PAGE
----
I have learned much by living with and then overcoming an eating disorder. Such disorders involve amazingly complex behaviors that bring body, mind, emotions and spirit all into play at the same time. And every time you think you have a handle on just what is going on with your eating or not eating, you discover that it's even more complex than you first thought.
Like many of you who commented on my last blog about emotional fillers, I, too, knew when I was in the middle of destructive behavior; it was whenever I was eating to fill an empty place, eating to make whatever was hurting feel better, or just eating to numb myself all together. I knew that no matter what I ate (in one particular case, Oreos), or how much I ate, (in that particular case, way too much) that when I finally stopped, the empty place would not be filled and the pain would probably be worse.
But did I stop? No. Could I reason myself out of it when I was trying to fill the hole inside? No. That's because it's not just a matter of reason. Even though I knew the pain wasn't being caused by something in the moment but by something that may have started a long time ago, I was still stuffing or trying to numb out. And even though I knew that my body was yelling at me to stop, nothing was more important at that moment than quenching the emotional fire that was burning me alive from the inside out.
I was touched by an email from a reader who related that during his last stuffing episode, he felt "... like Rotten Luck Willie in Paint Your Wagon. I felt so lost, so gone and lost, not even God can find me." I've had those feelings as well. And it was precisely at those times that I needed me more than ever, for it was me that I couldn't find. I needed me to love me, just the way I was, even with Oreo crumbs still on the corners of my mouth. Even with my stomach getting bigger and thinking, "I just can't do this any more." Even when judging myself to be the worst me I could be.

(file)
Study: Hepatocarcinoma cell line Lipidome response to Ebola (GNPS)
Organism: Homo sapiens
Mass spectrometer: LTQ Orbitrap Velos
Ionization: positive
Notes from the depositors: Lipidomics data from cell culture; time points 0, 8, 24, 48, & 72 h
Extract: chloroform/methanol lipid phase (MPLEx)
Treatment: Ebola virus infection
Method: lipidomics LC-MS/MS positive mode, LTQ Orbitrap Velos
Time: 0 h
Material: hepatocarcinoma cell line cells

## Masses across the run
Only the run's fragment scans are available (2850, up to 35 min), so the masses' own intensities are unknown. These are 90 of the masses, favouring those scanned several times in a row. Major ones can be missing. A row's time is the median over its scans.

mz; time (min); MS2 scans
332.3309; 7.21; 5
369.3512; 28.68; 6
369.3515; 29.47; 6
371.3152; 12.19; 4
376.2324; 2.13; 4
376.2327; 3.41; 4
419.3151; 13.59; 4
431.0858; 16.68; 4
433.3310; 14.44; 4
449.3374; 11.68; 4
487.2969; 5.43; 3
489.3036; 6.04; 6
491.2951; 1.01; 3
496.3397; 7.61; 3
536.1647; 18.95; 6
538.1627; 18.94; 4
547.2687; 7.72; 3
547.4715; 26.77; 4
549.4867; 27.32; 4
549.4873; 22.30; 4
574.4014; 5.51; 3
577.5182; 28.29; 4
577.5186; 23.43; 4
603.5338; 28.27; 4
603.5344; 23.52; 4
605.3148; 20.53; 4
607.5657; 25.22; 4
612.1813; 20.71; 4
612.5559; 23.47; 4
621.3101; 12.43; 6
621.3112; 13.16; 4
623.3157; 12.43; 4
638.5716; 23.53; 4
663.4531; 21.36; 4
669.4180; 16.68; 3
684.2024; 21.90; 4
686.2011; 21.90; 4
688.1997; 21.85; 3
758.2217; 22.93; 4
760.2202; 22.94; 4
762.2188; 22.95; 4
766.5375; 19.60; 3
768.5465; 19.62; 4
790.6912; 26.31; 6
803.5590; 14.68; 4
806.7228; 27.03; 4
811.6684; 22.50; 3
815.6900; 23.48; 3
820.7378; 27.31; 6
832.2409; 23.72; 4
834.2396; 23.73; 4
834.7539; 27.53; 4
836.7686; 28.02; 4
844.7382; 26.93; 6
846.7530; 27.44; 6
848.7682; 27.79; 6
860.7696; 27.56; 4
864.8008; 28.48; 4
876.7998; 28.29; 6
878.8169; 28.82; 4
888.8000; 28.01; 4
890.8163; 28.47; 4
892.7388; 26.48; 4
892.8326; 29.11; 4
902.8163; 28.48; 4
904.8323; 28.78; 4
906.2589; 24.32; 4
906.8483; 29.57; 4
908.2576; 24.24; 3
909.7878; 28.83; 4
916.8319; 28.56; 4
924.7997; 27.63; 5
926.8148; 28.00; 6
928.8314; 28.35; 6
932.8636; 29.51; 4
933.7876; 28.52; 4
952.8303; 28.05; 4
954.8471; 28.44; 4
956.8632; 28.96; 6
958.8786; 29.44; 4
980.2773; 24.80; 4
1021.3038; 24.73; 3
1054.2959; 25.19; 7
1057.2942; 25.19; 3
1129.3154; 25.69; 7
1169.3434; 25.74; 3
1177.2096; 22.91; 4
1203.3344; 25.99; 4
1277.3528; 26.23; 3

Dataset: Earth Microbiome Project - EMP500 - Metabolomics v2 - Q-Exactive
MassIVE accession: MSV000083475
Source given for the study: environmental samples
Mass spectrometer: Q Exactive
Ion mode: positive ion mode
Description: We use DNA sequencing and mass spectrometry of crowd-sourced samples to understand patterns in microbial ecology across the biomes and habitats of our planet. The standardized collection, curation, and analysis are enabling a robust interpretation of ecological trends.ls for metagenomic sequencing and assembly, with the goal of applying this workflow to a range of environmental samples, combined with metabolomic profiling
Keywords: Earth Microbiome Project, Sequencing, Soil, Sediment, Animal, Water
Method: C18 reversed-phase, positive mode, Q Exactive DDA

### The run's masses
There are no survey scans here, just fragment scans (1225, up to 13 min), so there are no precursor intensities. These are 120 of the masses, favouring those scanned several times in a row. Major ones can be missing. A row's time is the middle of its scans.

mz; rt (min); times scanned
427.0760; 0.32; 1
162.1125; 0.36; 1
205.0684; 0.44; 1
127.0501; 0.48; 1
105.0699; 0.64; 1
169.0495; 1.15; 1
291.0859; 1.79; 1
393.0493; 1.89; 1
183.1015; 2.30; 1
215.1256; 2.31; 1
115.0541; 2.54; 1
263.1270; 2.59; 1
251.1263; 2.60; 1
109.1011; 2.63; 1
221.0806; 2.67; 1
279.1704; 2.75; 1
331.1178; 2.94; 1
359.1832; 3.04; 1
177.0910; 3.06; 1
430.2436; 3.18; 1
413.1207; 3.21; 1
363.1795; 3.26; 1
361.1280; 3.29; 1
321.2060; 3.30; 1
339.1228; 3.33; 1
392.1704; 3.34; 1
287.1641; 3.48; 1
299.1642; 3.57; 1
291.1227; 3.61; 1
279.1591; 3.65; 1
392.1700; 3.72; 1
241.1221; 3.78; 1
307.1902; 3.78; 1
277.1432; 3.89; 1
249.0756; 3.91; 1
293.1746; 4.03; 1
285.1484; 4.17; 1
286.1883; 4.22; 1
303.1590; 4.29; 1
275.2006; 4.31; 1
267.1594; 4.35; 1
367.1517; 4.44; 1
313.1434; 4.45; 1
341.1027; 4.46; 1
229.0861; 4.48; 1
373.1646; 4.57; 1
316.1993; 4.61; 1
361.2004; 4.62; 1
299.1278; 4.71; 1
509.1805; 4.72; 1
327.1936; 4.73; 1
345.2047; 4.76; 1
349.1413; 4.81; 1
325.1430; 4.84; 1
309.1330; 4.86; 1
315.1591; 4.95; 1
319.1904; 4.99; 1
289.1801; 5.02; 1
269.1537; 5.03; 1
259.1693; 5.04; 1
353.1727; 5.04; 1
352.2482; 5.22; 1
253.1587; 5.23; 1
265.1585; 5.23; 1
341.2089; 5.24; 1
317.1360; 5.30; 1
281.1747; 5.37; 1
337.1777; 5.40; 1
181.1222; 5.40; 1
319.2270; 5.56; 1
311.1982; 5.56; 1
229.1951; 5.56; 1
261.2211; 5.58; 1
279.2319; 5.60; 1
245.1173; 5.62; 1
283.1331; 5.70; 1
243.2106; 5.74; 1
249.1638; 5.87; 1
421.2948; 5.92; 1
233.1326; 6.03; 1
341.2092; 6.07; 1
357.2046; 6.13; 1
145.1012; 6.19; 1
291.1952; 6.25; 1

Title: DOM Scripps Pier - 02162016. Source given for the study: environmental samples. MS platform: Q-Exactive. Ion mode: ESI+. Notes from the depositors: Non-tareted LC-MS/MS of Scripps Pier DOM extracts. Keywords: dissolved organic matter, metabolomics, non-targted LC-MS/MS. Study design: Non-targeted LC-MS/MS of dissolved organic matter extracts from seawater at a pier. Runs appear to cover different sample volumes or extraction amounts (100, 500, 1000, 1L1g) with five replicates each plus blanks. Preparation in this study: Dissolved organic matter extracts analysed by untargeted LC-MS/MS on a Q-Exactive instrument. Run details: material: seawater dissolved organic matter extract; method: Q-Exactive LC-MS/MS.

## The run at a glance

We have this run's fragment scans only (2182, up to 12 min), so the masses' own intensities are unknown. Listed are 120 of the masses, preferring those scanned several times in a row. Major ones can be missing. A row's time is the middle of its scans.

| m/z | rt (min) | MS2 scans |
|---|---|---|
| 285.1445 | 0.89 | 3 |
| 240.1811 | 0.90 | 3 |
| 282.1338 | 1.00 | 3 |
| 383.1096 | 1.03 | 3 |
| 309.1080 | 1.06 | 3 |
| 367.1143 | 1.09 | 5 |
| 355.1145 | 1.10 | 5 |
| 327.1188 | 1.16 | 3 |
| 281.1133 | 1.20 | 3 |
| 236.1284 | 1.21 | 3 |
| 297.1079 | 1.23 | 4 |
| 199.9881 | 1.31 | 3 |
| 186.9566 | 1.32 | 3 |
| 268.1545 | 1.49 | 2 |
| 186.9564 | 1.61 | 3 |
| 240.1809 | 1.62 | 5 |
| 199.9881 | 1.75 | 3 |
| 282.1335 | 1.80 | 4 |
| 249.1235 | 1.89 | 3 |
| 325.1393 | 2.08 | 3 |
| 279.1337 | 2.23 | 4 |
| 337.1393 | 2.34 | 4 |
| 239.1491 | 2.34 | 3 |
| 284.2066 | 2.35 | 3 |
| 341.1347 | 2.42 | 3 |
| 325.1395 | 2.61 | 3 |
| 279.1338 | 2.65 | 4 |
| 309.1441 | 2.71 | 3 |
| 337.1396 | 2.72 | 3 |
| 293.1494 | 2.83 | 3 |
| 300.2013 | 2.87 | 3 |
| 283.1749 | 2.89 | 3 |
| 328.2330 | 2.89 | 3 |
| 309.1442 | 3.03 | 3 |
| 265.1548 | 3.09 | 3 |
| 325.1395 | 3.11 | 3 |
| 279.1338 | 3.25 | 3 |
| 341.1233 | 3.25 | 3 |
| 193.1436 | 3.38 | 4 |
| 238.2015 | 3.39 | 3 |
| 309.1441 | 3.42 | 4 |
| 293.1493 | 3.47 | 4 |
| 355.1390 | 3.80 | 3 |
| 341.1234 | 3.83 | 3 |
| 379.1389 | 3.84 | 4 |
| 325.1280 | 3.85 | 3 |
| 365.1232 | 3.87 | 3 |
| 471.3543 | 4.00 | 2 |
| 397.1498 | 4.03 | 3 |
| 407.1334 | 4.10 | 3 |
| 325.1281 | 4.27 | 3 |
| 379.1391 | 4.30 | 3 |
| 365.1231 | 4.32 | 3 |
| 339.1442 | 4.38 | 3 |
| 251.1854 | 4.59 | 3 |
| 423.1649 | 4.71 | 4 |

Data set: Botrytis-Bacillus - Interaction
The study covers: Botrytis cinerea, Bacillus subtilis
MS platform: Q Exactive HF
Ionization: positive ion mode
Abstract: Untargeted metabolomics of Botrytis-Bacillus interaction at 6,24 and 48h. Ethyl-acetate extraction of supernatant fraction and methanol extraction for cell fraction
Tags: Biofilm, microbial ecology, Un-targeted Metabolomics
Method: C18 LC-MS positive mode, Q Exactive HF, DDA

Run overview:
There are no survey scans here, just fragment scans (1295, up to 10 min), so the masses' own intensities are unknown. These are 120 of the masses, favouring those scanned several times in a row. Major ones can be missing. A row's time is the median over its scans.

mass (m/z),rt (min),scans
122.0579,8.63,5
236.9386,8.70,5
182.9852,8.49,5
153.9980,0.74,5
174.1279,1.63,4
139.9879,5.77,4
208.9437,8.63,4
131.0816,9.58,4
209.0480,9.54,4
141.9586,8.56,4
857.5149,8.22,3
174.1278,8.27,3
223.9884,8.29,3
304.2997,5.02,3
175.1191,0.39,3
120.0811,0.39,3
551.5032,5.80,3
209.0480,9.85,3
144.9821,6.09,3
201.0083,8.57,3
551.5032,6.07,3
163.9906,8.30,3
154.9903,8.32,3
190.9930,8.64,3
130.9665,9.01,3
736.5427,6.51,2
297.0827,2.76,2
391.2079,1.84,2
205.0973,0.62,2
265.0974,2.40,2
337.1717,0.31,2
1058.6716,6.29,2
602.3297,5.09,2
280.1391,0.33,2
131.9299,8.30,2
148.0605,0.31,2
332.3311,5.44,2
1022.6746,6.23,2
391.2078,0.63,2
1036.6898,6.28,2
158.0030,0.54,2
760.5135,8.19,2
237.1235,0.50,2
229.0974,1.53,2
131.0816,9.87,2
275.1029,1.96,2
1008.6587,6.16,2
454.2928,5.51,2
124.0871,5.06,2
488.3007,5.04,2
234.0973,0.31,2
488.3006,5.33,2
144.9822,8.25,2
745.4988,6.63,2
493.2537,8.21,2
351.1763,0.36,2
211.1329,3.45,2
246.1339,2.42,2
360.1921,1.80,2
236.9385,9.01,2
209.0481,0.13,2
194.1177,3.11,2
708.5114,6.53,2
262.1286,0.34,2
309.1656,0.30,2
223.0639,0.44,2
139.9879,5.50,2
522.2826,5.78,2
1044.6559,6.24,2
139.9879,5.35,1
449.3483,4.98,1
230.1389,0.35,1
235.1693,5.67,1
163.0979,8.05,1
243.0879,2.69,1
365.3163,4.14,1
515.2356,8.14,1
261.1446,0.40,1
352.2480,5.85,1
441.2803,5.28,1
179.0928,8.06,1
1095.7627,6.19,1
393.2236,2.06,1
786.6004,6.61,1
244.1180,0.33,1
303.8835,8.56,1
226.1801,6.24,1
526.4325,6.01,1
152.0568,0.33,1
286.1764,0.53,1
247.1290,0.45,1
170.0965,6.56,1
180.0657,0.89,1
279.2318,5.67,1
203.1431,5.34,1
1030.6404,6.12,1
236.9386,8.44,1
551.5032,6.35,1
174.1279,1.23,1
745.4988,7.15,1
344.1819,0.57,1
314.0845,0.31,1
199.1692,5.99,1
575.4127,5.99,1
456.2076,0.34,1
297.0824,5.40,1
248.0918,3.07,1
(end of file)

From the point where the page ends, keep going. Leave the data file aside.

Believing I was unworthy of love and ready to give in and give up on me, I needed to love every aspect of me. And if I couldn't do it all on my own, I would be open to asking Spirit or God (or whatever you may call it) to assist me. This was the time to look beyond my behavior, past my physical appearance, acknowledge my emotions for the passing feelings that they are and pour out my love and acceptance all over me.
I realize there are a lot of cynics who dismiss the concept of self-love and acceptance, but they are most probably people who do not or did not enter into self-loathing or have addictive issues. Don't allow them or anyone else (including yourself) to discourage you from taking whatever steps you can to love yourself. Take a few minutes each day to look into a mirror and tell yourself simply, "I love you." Even if you don't believe it, or don't believe that it will have a positive effect, believe me, a part of you will hear it and will start to resonate to it.
As for self-acceptance and self-love, it may be a chicken and egg issue. But it doesn't matter which comes first, because they both come together. I wrote a poem, called "My Mansion," at 350 pounds, as I was starting my journey toward recognizing my wholeness and discovering and loving whatever I found inside of myself. It is just as important to me today, a decade later, as I continue to maintain my 200-pound weight loss. It is my pleasure to share it with you as one of the keys that worked for me.
Enter beloved and discover what looms
My house is a house with many rooms
Some closed up and lacking care
Some well lit and full of air
Some quite small
Here is the key
Explore them all
Do tread freely, beloved guest
My love resides here, I bid you rest